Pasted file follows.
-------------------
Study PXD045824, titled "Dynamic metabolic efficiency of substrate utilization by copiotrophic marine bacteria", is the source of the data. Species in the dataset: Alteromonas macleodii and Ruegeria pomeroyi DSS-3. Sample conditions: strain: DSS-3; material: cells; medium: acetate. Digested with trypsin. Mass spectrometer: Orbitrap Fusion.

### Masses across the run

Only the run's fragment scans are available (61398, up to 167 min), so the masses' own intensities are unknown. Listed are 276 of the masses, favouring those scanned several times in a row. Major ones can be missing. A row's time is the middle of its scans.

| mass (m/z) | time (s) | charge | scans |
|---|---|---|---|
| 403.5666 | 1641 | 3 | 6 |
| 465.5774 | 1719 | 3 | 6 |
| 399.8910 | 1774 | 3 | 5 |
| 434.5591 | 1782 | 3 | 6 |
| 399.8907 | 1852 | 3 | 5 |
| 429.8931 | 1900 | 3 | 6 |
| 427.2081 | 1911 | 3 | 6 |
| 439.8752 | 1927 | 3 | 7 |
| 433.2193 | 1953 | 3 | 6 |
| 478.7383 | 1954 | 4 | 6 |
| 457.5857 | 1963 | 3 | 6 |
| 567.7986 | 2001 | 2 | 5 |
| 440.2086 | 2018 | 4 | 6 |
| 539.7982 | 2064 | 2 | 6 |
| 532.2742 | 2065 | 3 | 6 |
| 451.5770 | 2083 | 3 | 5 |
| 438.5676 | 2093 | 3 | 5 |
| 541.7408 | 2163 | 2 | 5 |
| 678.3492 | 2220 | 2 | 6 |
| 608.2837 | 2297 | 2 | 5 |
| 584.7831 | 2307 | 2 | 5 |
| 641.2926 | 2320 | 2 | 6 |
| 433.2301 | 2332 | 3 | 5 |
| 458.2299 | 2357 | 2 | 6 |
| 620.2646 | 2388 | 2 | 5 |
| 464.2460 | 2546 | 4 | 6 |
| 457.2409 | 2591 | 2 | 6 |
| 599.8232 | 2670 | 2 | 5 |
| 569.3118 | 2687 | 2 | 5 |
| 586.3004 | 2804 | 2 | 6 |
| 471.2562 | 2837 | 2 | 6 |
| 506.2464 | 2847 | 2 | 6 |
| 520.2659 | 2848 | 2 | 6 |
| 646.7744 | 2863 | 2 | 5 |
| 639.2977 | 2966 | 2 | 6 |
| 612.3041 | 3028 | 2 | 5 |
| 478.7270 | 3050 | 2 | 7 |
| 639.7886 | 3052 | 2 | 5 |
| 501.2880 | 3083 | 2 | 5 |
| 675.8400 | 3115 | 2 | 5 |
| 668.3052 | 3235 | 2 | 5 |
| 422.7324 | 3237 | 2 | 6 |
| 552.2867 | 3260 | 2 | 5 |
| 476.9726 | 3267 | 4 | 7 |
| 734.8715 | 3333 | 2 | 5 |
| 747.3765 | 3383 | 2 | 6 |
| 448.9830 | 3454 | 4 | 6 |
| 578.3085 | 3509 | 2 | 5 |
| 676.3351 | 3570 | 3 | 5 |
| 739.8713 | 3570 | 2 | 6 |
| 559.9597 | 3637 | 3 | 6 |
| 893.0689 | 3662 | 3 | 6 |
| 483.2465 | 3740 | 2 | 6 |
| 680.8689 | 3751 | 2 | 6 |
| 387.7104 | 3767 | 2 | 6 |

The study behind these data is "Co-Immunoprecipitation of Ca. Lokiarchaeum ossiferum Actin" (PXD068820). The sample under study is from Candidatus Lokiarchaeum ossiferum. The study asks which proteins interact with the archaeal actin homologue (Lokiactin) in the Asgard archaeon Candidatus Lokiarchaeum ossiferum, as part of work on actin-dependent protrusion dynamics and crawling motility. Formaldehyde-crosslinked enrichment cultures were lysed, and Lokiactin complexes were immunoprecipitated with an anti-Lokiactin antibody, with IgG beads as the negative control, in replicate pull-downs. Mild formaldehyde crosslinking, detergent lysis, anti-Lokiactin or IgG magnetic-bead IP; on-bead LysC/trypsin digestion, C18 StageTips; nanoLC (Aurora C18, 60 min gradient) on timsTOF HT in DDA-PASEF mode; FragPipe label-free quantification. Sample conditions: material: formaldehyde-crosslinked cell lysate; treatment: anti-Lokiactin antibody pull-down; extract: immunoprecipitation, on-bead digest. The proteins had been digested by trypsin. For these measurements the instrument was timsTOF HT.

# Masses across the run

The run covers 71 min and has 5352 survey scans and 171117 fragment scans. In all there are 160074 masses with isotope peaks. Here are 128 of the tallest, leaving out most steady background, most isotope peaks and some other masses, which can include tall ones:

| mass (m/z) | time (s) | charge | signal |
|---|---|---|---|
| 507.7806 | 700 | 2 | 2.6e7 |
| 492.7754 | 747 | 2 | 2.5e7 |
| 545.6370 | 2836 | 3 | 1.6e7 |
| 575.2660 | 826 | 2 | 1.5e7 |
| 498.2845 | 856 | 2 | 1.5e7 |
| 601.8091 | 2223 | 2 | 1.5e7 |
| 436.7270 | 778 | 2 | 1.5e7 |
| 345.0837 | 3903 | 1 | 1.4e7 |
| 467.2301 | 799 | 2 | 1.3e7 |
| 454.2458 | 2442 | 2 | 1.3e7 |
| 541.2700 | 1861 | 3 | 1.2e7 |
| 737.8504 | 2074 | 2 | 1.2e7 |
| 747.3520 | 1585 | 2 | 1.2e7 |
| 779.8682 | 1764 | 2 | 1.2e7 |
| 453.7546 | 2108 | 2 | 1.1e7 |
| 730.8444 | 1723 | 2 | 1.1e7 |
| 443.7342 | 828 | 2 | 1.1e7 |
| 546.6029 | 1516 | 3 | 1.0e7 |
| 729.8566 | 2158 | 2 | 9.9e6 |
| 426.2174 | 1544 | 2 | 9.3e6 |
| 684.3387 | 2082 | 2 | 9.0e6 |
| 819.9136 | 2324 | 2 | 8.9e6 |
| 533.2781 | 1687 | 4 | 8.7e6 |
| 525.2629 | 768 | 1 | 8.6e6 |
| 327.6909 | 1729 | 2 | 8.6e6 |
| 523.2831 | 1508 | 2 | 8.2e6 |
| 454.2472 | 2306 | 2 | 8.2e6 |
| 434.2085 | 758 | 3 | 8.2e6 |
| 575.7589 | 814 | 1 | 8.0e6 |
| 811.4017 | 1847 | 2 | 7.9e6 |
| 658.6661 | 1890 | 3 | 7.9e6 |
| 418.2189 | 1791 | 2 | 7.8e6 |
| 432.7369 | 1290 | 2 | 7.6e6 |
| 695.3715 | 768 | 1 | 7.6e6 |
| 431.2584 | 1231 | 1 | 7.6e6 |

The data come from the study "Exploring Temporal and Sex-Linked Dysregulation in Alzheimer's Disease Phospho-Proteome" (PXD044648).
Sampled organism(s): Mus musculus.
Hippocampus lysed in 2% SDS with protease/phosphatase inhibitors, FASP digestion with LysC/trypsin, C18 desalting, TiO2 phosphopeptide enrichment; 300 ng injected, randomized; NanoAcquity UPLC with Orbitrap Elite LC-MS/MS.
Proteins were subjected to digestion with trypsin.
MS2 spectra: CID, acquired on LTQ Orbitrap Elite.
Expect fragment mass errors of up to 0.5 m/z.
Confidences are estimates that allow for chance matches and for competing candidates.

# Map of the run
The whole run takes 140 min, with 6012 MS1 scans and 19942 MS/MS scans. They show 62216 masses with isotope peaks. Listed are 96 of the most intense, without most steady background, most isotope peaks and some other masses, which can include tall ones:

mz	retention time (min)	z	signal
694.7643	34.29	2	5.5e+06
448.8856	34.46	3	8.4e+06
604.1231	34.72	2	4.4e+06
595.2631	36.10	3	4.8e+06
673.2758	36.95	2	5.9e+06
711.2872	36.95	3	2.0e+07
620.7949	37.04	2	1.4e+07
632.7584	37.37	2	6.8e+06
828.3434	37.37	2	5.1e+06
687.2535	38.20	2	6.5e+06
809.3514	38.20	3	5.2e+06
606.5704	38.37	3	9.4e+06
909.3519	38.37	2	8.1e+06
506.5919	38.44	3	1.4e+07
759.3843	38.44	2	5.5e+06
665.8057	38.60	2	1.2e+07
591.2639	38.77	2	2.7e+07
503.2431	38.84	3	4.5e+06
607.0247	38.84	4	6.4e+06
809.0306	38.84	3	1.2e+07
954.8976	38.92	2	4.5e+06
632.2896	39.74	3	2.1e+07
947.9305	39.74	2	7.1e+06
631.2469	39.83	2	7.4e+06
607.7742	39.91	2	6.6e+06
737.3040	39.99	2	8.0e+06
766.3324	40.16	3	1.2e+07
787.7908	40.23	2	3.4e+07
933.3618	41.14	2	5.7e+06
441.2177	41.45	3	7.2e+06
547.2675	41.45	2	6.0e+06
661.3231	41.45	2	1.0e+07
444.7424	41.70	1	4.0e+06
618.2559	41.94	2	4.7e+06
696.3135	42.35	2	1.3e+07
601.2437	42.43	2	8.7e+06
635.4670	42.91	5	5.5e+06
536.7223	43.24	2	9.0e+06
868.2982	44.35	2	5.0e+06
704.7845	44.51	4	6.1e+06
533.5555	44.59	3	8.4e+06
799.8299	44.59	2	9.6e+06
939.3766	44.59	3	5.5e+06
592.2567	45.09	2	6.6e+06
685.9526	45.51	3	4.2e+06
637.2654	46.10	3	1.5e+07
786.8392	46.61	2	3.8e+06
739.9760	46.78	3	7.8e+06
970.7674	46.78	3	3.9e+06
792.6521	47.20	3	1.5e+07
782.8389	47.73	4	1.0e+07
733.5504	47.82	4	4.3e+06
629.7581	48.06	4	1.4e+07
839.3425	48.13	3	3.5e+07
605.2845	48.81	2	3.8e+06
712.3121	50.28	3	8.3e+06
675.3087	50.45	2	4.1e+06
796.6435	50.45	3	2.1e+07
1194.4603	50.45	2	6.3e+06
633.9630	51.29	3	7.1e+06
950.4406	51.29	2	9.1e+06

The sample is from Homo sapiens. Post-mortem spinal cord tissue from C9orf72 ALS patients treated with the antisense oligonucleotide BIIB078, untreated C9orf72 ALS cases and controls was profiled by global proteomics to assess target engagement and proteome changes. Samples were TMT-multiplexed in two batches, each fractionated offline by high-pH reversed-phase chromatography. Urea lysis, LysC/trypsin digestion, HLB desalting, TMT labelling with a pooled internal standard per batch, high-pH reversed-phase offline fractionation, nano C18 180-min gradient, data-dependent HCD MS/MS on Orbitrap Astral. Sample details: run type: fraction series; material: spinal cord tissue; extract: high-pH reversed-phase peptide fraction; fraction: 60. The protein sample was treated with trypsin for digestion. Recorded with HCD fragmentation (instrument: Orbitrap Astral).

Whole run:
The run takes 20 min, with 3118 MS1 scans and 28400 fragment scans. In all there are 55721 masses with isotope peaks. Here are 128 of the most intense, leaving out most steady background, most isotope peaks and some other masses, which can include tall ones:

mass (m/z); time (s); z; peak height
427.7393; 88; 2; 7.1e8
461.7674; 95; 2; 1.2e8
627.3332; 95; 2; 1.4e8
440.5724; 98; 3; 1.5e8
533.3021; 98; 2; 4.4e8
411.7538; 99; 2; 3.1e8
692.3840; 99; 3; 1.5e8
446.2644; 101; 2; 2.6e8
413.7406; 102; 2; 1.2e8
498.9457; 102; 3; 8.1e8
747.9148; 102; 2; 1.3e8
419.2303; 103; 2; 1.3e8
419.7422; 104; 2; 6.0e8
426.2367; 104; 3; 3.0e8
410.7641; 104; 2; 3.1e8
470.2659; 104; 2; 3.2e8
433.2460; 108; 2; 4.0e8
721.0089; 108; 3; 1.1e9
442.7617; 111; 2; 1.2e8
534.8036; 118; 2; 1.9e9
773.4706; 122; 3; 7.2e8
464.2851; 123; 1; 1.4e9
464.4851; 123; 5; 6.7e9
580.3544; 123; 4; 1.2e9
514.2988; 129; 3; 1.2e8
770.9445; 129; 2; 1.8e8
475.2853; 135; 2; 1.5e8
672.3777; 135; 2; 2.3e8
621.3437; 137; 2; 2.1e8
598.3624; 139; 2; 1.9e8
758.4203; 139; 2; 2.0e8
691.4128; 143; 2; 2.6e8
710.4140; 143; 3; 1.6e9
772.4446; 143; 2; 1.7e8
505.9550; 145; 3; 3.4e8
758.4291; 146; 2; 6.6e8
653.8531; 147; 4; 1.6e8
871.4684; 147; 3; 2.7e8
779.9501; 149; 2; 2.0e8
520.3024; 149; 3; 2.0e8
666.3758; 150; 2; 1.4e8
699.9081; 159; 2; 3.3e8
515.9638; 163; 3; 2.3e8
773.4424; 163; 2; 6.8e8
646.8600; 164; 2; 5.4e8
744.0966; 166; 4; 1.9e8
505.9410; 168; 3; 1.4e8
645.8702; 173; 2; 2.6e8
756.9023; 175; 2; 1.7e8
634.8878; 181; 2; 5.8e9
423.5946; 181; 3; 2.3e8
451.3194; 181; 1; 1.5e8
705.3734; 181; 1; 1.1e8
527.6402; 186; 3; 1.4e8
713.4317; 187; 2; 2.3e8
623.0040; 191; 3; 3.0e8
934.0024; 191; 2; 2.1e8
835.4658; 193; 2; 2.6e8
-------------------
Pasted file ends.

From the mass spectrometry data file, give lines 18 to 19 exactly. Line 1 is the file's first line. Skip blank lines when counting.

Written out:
| 440.2086 | 2018 | 4 | 6 |
| 539.7982 | 2064 | 2 | 6 |